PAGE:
A LAN Party is an arrangement of PC's on a LAN (Local Area Network) and all you do is play games, over the network, against other like-minded people usually in the same room or building. These events are available for any type of gamer, whether they be a novice or a seasoned player and the aim is to have fun, fun, fun whilst you are playing.
The types of games that are available vary quite a bit, but essentially they usually involve killing or hassling one or more of your opponents. There is no noticeable lag, such like you may experience playing on the Internet (unless you have cable modems, ADSL or similar) and you are in a group atmosphere such that you can vent your frustration and scream abuse at the other players very easily.
It is probably the most fun that a gamer can have with their clothes on, unless you are visiting one of those XXX sites, (we know who you are).
There are several game types out there, the most common ones being:
First person shooters tend to be the favored game of the day, but can get a bit monotonous after being played constantly through out the whole event. There is more information on the individual games highlighted on the Games page closer the events.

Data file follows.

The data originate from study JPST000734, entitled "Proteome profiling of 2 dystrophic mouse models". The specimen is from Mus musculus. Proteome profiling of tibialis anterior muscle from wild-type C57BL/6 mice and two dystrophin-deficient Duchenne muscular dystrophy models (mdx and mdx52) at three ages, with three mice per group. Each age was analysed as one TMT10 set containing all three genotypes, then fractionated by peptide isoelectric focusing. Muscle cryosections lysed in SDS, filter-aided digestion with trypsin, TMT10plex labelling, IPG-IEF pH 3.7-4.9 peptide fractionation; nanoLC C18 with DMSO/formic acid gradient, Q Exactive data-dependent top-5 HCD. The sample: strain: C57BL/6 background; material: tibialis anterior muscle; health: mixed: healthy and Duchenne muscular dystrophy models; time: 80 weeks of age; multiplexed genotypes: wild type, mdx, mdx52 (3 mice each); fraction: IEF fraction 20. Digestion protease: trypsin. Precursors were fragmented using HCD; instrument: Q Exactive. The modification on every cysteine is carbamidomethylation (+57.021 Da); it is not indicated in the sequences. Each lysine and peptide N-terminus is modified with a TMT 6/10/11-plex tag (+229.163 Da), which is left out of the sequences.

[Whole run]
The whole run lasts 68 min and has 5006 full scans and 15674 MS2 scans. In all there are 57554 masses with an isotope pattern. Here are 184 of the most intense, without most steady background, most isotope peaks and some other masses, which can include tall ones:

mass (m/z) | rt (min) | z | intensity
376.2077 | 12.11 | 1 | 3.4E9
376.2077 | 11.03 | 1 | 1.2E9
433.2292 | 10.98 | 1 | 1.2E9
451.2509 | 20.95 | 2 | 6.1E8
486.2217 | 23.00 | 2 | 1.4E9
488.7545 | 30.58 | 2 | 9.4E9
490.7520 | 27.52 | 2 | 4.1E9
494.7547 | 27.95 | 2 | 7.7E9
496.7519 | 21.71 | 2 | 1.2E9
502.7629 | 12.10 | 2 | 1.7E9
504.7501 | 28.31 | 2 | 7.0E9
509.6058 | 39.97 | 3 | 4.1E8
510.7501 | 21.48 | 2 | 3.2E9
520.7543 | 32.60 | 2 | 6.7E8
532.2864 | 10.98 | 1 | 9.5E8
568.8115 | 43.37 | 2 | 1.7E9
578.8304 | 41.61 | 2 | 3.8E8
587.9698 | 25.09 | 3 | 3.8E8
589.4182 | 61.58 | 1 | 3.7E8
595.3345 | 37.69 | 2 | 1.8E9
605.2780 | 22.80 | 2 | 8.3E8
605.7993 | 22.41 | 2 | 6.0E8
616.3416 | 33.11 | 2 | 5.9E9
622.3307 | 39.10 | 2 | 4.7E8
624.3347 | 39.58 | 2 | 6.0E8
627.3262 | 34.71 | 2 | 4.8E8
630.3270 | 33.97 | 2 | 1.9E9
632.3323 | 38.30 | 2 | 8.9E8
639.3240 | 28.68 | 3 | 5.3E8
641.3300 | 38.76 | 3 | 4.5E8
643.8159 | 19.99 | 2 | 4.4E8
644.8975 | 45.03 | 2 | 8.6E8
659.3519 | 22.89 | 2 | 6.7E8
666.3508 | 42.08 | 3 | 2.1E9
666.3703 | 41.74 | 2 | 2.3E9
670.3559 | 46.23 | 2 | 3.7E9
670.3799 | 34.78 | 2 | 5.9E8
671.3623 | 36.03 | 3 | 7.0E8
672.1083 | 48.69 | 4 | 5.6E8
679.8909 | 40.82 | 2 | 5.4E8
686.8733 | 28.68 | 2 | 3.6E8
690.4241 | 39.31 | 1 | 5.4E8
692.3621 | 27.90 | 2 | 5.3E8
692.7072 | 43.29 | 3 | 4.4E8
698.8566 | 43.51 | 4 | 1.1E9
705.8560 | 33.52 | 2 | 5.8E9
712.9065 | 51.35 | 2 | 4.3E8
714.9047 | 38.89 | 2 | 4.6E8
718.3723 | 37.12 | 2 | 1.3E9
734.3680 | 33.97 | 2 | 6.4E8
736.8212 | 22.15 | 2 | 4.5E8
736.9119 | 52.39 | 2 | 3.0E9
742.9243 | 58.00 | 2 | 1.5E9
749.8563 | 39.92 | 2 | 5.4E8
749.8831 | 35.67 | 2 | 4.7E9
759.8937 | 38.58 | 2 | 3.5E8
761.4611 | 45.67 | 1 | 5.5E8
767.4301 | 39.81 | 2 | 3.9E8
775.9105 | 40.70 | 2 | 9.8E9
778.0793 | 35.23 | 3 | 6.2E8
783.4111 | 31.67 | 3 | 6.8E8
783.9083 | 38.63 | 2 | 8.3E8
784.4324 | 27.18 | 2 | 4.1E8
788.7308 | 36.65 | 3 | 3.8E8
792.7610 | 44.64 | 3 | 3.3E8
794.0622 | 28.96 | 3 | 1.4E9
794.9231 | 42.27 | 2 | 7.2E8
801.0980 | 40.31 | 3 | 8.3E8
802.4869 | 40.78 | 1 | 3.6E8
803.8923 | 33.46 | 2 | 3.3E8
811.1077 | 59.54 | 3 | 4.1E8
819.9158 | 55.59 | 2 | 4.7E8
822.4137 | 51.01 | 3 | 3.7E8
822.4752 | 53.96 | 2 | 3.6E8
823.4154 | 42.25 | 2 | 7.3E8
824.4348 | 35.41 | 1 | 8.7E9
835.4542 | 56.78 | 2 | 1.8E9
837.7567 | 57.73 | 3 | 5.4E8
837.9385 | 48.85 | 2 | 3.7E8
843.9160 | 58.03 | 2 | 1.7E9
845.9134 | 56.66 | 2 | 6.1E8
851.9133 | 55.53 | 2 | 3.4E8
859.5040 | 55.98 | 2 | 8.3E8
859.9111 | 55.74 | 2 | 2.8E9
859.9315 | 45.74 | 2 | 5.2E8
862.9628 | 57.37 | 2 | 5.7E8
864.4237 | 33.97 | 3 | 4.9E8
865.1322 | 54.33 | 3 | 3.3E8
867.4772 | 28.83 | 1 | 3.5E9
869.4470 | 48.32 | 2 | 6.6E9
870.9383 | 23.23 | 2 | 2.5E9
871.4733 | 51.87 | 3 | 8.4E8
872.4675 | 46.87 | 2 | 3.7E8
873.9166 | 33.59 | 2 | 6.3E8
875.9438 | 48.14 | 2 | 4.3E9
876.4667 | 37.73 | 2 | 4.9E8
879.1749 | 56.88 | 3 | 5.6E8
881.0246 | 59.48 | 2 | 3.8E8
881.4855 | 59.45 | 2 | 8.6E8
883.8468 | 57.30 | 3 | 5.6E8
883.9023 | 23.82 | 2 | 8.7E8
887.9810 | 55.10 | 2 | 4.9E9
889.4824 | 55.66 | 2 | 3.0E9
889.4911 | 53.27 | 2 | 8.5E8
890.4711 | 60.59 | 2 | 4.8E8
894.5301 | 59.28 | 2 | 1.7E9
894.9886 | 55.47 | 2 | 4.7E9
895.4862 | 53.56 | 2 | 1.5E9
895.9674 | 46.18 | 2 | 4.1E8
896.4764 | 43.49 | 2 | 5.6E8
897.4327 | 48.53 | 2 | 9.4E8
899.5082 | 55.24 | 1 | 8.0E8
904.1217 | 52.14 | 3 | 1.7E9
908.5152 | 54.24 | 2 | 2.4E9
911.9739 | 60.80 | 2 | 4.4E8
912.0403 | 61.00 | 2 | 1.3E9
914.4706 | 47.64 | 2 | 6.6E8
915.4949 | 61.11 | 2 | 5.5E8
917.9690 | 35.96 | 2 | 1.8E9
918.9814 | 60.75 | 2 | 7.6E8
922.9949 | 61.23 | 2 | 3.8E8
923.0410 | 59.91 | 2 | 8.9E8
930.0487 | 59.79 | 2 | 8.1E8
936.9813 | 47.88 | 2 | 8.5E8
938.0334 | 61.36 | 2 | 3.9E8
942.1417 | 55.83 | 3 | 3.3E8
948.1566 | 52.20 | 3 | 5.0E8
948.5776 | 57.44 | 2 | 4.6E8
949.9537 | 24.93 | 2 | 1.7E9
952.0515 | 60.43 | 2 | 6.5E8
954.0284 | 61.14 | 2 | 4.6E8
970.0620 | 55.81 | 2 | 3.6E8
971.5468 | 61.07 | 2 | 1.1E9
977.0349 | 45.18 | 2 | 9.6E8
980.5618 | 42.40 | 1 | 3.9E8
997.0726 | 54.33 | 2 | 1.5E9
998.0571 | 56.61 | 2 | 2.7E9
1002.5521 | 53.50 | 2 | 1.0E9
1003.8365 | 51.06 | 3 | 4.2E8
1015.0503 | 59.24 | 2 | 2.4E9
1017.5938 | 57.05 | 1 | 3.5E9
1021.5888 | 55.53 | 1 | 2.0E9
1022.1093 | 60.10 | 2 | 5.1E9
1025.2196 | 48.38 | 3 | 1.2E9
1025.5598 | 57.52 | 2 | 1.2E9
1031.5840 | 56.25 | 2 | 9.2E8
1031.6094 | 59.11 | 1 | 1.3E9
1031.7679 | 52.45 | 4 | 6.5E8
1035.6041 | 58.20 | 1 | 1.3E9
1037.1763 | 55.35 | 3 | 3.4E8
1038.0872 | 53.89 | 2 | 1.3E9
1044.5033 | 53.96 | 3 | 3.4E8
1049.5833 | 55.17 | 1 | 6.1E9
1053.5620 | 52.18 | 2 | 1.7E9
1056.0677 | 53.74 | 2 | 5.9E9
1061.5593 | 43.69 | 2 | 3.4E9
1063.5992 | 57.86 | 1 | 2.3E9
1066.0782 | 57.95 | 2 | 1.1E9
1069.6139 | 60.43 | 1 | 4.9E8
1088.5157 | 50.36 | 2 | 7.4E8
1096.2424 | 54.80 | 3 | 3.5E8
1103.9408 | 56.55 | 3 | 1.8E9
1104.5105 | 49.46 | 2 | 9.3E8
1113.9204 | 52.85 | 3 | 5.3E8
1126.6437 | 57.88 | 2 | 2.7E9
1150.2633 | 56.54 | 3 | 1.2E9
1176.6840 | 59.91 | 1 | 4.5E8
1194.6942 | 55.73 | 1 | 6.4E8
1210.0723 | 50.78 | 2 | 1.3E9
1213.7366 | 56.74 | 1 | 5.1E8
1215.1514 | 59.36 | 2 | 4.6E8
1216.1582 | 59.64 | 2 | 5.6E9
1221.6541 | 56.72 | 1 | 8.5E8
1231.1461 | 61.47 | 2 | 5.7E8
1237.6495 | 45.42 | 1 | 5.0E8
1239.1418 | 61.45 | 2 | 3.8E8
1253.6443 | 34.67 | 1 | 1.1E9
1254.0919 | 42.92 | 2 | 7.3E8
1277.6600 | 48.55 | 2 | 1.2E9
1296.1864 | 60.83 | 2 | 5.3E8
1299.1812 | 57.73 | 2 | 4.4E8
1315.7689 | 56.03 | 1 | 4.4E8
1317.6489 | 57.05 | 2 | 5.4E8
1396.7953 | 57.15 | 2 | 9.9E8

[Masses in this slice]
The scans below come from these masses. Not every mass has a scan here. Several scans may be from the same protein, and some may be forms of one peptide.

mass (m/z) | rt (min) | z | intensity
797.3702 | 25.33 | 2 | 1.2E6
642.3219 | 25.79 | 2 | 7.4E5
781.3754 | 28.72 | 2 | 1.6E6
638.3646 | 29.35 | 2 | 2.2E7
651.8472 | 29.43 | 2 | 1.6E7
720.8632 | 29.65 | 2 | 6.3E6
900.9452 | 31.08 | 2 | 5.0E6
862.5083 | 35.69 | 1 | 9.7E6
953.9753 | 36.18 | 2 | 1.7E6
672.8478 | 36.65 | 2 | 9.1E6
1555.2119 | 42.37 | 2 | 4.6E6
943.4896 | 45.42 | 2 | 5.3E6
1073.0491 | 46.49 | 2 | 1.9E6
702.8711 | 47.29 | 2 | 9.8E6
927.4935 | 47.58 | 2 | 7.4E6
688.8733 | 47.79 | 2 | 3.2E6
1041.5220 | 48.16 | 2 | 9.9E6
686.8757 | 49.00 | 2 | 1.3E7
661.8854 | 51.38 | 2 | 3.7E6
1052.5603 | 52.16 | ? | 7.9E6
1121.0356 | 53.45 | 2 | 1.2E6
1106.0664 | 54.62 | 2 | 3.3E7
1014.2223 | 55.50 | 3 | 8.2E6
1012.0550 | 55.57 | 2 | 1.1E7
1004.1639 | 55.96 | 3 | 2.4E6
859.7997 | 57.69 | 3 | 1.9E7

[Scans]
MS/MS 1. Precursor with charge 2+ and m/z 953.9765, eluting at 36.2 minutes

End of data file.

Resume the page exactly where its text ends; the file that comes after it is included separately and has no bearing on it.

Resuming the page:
- First person shooters
- Flight Sim's
- Strategy games
- Racing games
The minimum specification for a gaming PC should contain, at least, a P233mmx, 32mb RAM, 3d accelerator, a 10BASET network interface card, headphones, a Category 5 UTP patch cable (at least 10m in length and make sure it is not a cross wired cable), a 4-way power adapter, and an adequate hard disk (you know how much space the games take up) and at least a 14" SVGA monitor.
This will run most games to an adequate standard, but the bigger the better (who said size isn't everything). The input devices are obviously the preference of the user.
The network is a 10/100BASETX switched network, connected through a series of switches and hubs, supported by NT games servers and NT file servers. BNC (10BASE2) is not supported.
A switched network is where one or more switches/hubs uplink to a switch. In turn every computer plugs into a switch/hub via a Category 5 UTP patch cable. These have a RJ45 connection similar to a phone plug.
Courtesy of BadLAN Rising